Deadly twin blasts hit market in NE Nigeria: Witnesses
Twin blasts rocked a market in the northeast Nigerian city of Gombe on Thursday, leaving several people dead, witnesses said, in the latest slew of violence likely linked to Boko Haram jihadists.
Kano: Twin blasts rocked a market in the northeast Nigerian city of Gombe on Thursday, leaving several people dead, witnesses said, in the latest slew of violence likely linked to Boko Haram jihadists.
The first explosion took place outside a packed footwear shop around 1620 GMT, followed by a second explosion just minutes later, said Badamasi Amin, a local trader who counted at least three bodies.
He said the area was crowded with customers doing some last-minute shopping on the eve of the Eid festival marking the end of the Muslim fasting month of Ramadan.
"I was about 70 metres (yards) from the scene" when the first blast struck, he told AFP.
"I and many other people rushed to assist the victims. While we were trying to attend to the wounded, another blast happened outside a china shop just opposite the footwear shop.
"Several people were killed and many more were injured," he added.
Ali Nasiru, another trader, said he saw "people lying lifeless on the ground".
"Traders and shoppers helped in evacuating the victims to the hospital," he said. "I can`t say how many people were affected but there are many."
Gombe state neighbours the states of Borno, Yobo and Adamawa, which have been most affected by the Boko Haram insurgency that has killed more than 15,000 people in Nigeria since 2009.
There was no immediate claim of responsiblity for Thursday`s blasts but a market, bus station and stadium in the city of Gombe have all in recent months been targeted by bomb and suicide attacks.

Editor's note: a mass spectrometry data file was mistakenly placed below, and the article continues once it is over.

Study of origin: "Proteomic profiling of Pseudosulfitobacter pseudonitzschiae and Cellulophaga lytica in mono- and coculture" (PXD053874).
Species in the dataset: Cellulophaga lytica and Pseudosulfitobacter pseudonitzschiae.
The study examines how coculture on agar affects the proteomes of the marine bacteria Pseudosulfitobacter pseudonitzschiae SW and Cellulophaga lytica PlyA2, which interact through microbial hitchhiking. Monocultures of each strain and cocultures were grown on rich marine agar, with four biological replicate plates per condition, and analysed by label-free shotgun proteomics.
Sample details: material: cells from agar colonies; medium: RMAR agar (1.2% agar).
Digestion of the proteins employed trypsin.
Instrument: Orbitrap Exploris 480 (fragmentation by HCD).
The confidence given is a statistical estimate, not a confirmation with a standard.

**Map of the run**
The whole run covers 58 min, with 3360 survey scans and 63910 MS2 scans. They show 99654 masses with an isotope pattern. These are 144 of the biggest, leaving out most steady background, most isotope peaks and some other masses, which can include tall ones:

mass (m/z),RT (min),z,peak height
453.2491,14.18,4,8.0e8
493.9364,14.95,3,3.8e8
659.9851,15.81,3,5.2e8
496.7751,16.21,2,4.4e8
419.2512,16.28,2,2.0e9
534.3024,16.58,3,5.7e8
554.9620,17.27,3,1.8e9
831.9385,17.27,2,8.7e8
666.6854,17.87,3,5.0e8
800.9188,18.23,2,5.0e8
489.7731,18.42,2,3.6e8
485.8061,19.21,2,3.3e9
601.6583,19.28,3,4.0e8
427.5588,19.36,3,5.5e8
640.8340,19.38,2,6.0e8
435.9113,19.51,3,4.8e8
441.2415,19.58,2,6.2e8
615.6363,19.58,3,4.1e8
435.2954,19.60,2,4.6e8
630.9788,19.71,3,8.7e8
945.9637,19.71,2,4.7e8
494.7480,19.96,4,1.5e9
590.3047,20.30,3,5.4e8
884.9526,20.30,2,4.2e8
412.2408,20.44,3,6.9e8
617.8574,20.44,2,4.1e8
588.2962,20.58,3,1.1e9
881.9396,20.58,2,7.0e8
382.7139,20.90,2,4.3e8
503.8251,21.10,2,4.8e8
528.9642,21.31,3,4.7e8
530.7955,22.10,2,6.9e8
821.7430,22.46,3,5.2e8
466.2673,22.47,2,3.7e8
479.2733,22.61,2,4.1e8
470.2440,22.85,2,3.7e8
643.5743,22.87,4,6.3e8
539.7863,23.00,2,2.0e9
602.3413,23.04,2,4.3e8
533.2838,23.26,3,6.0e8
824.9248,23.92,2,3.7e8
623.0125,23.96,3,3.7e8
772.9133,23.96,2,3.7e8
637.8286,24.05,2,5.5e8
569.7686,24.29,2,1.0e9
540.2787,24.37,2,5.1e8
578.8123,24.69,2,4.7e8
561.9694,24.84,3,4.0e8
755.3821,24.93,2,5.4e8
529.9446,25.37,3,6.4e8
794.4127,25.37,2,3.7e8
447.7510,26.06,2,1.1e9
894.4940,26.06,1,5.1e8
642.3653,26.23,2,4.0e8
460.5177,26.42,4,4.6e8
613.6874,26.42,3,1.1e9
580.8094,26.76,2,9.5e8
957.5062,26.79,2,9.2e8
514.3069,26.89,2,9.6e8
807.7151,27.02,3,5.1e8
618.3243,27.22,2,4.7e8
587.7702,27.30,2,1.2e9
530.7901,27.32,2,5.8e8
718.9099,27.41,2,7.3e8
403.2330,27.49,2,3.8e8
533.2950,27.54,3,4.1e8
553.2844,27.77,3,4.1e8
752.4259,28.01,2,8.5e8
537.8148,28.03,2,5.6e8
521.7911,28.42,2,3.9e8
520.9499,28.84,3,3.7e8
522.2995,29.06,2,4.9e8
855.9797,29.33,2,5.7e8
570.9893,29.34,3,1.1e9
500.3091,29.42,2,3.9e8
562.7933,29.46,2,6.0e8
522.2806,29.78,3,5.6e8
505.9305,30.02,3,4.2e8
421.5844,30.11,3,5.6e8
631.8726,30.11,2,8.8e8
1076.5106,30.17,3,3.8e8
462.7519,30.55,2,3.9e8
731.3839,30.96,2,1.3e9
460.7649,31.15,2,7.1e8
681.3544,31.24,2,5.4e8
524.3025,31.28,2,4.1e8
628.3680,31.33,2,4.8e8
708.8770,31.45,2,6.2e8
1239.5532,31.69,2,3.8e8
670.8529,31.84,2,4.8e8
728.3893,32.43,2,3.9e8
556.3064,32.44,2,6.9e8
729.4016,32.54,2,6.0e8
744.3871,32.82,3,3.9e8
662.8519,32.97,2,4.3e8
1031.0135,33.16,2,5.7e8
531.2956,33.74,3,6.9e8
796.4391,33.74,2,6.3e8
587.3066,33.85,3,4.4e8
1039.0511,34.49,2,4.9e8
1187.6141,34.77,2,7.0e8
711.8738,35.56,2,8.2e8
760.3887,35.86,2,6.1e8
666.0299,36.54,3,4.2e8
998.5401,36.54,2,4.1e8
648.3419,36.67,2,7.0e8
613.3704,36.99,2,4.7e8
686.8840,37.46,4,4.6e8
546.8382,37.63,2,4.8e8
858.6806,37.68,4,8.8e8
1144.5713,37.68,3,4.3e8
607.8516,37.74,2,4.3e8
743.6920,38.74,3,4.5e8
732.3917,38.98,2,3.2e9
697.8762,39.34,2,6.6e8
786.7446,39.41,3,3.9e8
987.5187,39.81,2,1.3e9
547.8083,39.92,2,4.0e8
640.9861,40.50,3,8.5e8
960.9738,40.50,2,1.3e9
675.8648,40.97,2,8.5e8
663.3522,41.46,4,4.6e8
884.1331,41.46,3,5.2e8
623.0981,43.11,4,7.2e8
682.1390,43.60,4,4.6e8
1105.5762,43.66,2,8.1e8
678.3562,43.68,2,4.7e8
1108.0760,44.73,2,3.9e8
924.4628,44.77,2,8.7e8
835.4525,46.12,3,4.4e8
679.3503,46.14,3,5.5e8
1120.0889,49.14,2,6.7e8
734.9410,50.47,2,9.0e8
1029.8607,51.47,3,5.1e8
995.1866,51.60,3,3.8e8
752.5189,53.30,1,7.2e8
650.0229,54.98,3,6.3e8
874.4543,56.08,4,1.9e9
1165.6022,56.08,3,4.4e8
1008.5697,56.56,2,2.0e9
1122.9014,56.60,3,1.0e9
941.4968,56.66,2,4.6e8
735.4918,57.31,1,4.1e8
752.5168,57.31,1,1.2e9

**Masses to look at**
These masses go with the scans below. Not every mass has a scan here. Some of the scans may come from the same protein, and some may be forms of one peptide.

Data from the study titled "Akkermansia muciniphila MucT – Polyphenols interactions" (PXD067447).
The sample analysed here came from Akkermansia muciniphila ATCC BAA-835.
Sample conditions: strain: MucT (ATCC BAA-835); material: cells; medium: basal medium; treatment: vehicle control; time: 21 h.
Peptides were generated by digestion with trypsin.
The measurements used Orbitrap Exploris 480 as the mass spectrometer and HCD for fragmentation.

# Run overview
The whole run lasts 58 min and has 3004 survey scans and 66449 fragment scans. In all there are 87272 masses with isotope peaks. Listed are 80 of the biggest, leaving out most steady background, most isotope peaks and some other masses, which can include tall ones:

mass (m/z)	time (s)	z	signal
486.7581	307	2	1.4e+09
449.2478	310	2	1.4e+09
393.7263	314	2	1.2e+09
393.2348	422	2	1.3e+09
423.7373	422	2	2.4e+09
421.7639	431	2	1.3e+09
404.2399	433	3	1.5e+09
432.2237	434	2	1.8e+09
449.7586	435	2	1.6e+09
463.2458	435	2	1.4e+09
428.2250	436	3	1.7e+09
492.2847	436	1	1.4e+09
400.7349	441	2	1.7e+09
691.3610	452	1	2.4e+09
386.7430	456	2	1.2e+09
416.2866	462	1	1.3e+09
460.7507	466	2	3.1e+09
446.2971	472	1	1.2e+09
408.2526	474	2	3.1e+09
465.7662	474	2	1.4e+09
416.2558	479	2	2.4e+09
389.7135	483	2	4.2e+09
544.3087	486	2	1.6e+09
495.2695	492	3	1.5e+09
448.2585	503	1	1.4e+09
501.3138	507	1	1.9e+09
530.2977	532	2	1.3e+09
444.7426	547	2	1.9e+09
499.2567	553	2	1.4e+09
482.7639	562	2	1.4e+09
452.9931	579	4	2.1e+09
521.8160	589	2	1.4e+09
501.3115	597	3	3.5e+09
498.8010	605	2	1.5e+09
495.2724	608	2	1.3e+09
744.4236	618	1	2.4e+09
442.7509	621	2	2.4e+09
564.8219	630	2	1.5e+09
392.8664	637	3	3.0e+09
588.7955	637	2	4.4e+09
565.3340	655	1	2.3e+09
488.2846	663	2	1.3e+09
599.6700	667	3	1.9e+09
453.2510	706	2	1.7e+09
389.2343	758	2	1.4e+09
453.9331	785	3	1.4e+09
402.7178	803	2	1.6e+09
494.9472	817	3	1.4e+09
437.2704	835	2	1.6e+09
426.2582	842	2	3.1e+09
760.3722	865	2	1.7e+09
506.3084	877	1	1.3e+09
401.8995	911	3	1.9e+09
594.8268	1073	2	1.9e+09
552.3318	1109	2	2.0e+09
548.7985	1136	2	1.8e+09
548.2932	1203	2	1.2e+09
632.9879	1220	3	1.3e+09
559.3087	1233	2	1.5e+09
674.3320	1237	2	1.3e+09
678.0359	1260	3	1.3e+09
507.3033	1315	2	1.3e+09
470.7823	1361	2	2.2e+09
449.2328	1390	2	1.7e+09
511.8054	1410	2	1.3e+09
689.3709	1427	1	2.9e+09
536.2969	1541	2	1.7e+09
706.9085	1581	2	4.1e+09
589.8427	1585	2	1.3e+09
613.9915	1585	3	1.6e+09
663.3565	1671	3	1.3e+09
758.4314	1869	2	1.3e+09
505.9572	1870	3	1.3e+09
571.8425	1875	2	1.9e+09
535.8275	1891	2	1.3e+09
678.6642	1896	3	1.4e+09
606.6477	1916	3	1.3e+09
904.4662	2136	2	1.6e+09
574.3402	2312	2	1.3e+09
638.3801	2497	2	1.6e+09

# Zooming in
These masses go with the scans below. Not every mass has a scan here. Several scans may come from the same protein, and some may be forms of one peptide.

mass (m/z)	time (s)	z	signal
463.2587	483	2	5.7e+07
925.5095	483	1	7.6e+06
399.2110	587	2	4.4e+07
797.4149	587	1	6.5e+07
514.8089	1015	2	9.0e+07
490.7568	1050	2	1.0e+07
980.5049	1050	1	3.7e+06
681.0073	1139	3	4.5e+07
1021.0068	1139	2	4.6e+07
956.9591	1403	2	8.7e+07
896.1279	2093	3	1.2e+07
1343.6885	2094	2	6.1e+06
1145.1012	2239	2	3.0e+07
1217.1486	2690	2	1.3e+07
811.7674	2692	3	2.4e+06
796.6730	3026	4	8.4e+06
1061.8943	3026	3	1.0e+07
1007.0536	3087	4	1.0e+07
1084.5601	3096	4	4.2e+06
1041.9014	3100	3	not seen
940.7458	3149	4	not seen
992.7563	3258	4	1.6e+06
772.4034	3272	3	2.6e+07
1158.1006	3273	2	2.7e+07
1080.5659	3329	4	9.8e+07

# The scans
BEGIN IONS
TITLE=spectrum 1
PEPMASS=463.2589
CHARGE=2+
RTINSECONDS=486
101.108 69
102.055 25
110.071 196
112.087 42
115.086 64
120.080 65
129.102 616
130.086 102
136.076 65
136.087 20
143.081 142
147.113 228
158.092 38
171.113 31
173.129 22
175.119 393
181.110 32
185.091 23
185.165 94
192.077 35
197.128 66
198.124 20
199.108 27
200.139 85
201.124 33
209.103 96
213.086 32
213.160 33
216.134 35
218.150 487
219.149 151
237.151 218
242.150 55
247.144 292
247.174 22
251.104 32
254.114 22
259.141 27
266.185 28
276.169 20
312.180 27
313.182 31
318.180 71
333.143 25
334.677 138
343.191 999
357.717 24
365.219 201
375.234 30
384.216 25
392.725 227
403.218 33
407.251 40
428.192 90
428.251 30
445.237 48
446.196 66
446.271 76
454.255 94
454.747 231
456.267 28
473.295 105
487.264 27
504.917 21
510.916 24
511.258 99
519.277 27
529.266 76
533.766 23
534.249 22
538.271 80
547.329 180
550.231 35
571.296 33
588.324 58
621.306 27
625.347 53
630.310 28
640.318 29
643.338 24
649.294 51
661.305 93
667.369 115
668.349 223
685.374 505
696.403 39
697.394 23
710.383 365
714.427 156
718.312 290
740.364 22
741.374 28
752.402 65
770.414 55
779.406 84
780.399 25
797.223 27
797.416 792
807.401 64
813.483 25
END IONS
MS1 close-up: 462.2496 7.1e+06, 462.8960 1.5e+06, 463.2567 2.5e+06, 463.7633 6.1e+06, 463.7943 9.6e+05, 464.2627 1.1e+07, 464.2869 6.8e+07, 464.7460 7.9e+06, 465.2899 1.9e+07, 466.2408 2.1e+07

Boko Haram claimed responsibility in February for an attack on Gombe during which hundreds of insurgents, armed with heavy weapons, invaded the city for a few hours.
There has been a spike in attacks by Boko Haram after a four-nation coalition of Nigeria, Niger, Chad and Cameroon pushed out the militants from captured territory earlier this year.
The violence has further intensified since Nigeria`s new President Muhammadu Buhari took power one and a half months ago and vowed to crush the group, something his predecessor had also made a priority but failed to do.
Buhari, in an Eid message, pledged to press on with efforts to quash the militants.
"I was very aware of your high expectations when I assumed office and I reassure you, my fellow citizens, that since my inauguration... I have been working with utmost dedication to meticulously plan and tackle the many national challenges which we identified and promised to resolve," he said.
"To succeed however, I need your continued support, understanding and patience."
Buhari, a former military man, this week sacked his entire defence top brass and told their successors that their appointments were solely based on merit.
The new chief of army staff, Major General Tukur Buratai formally took over Thursday and sidestepped questions from reporters.
"I am just a few hours on the seat," he said.